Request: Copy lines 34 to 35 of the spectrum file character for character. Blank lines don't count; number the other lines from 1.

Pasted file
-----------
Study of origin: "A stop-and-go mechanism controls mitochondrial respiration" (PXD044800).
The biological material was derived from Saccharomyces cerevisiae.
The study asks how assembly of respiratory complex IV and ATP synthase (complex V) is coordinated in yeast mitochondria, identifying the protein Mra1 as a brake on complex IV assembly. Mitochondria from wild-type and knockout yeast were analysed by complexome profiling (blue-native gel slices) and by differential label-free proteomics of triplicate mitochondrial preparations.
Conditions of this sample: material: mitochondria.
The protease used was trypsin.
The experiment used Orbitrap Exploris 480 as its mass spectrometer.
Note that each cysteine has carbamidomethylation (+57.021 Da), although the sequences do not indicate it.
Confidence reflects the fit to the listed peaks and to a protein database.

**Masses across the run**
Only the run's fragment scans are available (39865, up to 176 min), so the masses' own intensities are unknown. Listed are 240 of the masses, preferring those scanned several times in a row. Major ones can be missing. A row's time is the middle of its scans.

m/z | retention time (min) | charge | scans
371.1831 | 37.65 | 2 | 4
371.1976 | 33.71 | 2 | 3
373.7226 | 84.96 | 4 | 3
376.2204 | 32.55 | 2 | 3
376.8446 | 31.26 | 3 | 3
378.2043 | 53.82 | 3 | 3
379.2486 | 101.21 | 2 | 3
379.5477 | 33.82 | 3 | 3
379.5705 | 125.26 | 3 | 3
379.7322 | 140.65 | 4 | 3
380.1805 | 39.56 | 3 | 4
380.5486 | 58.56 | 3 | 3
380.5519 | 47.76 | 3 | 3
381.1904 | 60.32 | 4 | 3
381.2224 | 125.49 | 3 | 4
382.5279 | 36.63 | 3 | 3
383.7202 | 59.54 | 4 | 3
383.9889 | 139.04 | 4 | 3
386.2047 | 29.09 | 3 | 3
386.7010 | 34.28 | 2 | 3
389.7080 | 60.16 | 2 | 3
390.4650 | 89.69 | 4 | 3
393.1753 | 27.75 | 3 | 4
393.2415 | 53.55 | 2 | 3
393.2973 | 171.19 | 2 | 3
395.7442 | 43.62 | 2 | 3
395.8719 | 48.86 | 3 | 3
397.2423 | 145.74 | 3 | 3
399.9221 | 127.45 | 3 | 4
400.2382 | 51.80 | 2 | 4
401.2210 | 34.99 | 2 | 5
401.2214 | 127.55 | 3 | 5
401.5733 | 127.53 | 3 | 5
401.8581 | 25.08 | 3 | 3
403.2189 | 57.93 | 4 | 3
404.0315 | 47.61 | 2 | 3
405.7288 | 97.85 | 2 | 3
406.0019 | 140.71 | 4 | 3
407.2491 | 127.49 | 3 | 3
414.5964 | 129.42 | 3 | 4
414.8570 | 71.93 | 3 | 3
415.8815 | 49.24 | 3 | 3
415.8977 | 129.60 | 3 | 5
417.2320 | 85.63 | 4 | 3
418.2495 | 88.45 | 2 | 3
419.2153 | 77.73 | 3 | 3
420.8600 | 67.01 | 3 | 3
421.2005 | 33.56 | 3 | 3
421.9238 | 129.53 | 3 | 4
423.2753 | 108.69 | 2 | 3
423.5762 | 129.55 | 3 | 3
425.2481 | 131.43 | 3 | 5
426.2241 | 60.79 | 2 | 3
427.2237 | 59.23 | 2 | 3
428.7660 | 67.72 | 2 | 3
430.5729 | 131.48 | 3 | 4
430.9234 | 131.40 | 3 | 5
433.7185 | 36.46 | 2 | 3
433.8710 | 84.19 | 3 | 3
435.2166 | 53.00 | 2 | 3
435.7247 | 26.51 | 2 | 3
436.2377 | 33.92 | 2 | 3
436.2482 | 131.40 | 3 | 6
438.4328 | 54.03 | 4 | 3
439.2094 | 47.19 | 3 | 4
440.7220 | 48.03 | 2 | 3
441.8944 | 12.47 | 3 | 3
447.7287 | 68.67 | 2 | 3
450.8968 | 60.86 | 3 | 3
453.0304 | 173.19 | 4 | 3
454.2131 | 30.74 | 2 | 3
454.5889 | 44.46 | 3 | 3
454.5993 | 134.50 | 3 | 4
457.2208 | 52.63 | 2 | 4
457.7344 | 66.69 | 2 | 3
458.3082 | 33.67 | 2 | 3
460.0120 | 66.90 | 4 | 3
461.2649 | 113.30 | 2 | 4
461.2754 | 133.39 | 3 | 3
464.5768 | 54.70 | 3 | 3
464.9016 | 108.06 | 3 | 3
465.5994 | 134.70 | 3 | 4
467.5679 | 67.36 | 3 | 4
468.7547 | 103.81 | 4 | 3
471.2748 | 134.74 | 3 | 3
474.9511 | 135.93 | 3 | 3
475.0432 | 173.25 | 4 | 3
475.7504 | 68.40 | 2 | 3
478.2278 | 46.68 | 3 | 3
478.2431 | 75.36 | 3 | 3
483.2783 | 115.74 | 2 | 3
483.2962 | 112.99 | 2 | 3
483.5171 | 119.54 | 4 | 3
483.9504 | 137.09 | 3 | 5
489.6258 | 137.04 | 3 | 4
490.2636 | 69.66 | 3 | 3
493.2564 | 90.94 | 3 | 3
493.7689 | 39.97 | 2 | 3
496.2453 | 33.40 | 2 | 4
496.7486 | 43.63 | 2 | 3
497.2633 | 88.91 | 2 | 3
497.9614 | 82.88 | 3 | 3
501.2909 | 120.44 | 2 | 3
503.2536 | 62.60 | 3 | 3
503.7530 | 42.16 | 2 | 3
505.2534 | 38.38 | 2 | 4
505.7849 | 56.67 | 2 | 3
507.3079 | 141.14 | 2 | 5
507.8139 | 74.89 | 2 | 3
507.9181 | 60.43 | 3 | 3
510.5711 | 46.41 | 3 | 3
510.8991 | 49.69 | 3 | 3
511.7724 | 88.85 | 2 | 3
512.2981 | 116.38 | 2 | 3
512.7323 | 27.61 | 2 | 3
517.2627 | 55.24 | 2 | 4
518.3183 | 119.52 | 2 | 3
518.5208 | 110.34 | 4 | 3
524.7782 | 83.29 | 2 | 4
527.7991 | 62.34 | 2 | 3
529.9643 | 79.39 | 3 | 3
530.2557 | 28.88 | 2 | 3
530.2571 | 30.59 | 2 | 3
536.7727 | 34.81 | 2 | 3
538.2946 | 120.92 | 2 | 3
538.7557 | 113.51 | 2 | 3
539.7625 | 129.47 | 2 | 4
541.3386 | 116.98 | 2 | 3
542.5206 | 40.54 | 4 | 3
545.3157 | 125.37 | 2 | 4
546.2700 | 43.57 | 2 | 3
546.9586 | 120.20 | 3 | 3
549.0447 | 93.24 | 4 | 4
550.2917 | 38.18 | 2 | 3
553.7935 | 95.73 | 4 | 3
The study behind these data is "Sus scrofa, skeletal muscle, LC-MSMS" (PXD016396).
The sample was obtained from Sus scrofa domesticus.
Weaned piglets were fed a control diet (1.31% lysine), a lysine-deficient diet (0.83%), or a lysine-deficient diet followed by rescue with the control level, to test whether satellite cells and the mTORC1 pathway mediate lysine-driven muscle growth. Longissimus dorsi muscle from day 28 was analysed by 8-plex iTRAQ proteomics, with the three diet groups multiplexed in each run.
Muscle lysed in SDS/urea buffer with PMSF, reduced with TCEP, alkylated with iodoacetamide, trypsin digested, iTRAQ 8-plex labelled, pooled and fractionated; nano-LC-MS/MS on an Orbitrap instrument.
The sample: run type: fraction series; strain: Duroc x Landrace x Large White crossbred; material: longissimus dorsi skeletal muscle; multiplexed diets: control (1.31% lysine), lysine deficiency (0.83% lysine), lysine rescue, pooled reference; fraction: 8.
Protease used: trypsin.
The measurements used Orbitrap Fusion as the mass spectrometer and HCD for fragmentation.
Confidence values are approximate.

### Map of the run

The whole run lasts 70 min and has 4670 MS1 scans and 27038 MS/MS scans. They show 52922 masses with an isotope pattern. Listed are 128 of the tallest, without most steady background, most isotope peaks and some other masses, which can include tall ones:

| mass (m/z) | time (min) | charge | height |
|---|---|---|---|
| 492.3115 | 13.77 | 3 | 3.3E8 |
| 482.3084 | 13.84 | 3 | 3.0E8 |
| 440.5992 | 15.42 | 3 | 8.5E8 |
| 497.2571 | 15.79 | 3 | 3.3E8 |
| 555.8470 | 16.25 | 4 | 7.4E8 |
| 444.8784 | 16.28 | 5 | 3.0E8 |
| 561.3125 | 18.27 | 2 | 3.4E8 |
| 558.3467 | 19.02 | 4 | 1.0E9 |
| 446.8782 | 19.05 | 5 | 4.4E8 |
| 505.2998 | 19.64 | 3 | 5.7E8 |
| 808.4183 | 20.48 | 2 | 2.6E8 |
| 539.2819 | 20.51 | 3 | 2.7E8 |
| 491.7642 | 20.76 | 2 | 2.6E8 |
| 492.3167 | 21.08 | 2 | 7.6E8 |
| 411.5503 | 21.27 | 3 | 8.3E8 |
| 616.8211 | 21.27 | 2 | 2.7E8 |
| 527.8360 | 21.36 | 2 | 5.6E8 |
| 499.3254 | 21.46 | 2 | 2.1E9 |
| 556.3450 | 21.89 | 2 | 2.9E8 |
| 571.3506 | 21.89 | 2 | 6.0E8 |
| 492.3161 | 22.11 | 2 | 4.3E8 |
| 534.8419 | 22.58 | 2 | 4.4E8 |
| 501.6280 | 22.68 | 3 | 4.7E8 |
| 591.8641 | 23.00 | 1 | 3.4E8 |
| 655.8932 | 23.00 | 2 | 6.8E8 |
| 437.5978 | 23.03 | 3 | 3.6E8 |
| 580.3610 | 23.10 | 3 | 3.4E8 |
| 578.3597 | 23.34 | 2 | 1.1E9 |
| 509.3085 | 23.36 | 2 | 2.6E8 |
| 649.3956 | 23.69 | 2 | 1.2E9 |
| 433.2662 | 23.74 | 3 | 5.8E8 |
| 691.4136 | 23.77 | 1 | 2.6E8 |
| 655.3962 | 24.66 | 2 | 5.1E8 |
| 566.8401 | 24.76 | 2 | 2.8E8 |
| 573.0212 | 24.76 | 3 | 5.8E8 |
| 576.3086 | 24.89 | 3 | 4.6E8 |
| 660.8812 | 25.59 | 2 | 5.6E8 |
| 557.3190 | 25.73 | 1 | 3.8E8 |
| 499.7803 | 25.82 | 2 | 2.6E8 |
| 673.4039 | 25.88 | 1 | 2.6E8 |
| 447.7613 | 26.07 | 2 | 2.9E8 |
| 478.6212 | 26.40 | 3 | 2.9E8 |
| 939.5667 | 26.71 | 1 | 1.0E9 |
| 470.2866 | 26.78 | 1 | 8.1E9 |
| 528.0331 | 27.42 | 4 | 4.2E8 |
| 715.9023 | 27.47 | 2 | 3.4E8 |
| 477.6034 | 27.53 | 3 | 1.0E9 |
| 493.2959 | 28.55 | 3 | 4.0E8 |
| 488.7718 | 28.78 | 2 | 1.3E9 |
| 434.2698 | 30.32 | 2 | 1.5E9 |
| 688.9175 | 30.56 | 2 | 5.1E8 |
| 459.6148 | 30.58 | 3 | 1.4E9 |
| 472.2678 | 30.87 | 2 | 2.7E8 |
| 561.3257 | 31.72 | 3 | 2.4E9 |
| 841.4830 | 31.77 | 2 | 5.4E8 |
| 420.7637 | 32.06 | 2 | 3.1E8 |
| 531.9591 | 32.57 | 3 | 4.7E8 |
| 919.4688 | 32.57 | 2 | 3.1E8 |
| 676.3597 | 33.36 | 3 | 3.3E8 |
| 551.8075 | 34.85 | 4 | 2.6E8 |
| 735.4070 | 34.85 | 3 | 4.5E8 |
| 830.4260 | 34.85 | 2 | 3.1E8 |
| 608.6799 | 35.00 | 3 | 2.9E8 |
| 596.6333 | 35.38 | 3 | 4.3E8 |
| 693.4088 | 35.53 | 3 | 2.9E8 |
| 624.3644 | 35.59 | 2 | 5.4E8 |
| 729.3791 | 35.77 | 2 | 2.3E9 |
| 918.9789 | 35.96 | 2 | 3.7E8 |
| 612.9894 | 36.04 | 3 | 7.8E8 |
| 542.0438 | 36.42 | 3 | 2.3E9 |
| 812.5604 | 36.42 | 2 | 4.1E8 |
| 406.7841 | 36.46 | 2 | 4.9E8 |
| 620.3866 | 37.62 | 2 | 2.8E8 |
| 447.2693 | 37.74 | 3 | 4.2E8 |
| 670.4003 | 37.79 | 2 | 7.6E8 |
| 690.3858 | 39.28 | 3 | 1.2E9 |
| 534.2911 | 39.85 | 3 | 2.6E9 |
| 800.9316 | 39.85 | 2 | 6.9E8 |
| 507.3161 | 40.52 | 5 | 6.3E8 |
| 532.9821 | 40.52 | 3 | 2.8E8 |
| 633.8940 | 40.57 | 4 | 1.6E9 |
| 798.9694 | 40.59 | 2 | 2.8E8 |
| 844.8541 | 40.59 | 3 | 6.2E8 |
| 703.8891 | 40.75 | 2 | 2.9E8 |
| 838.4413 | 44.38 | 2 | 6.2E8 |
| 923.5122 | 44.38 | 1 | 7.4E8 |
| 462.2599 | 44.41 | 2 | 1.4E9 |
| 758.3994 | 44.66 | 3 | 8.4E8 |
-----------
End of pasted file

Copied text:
393.1753 | 27.75 | 3 | 4
393.2415 | 53.55 | 2 | 3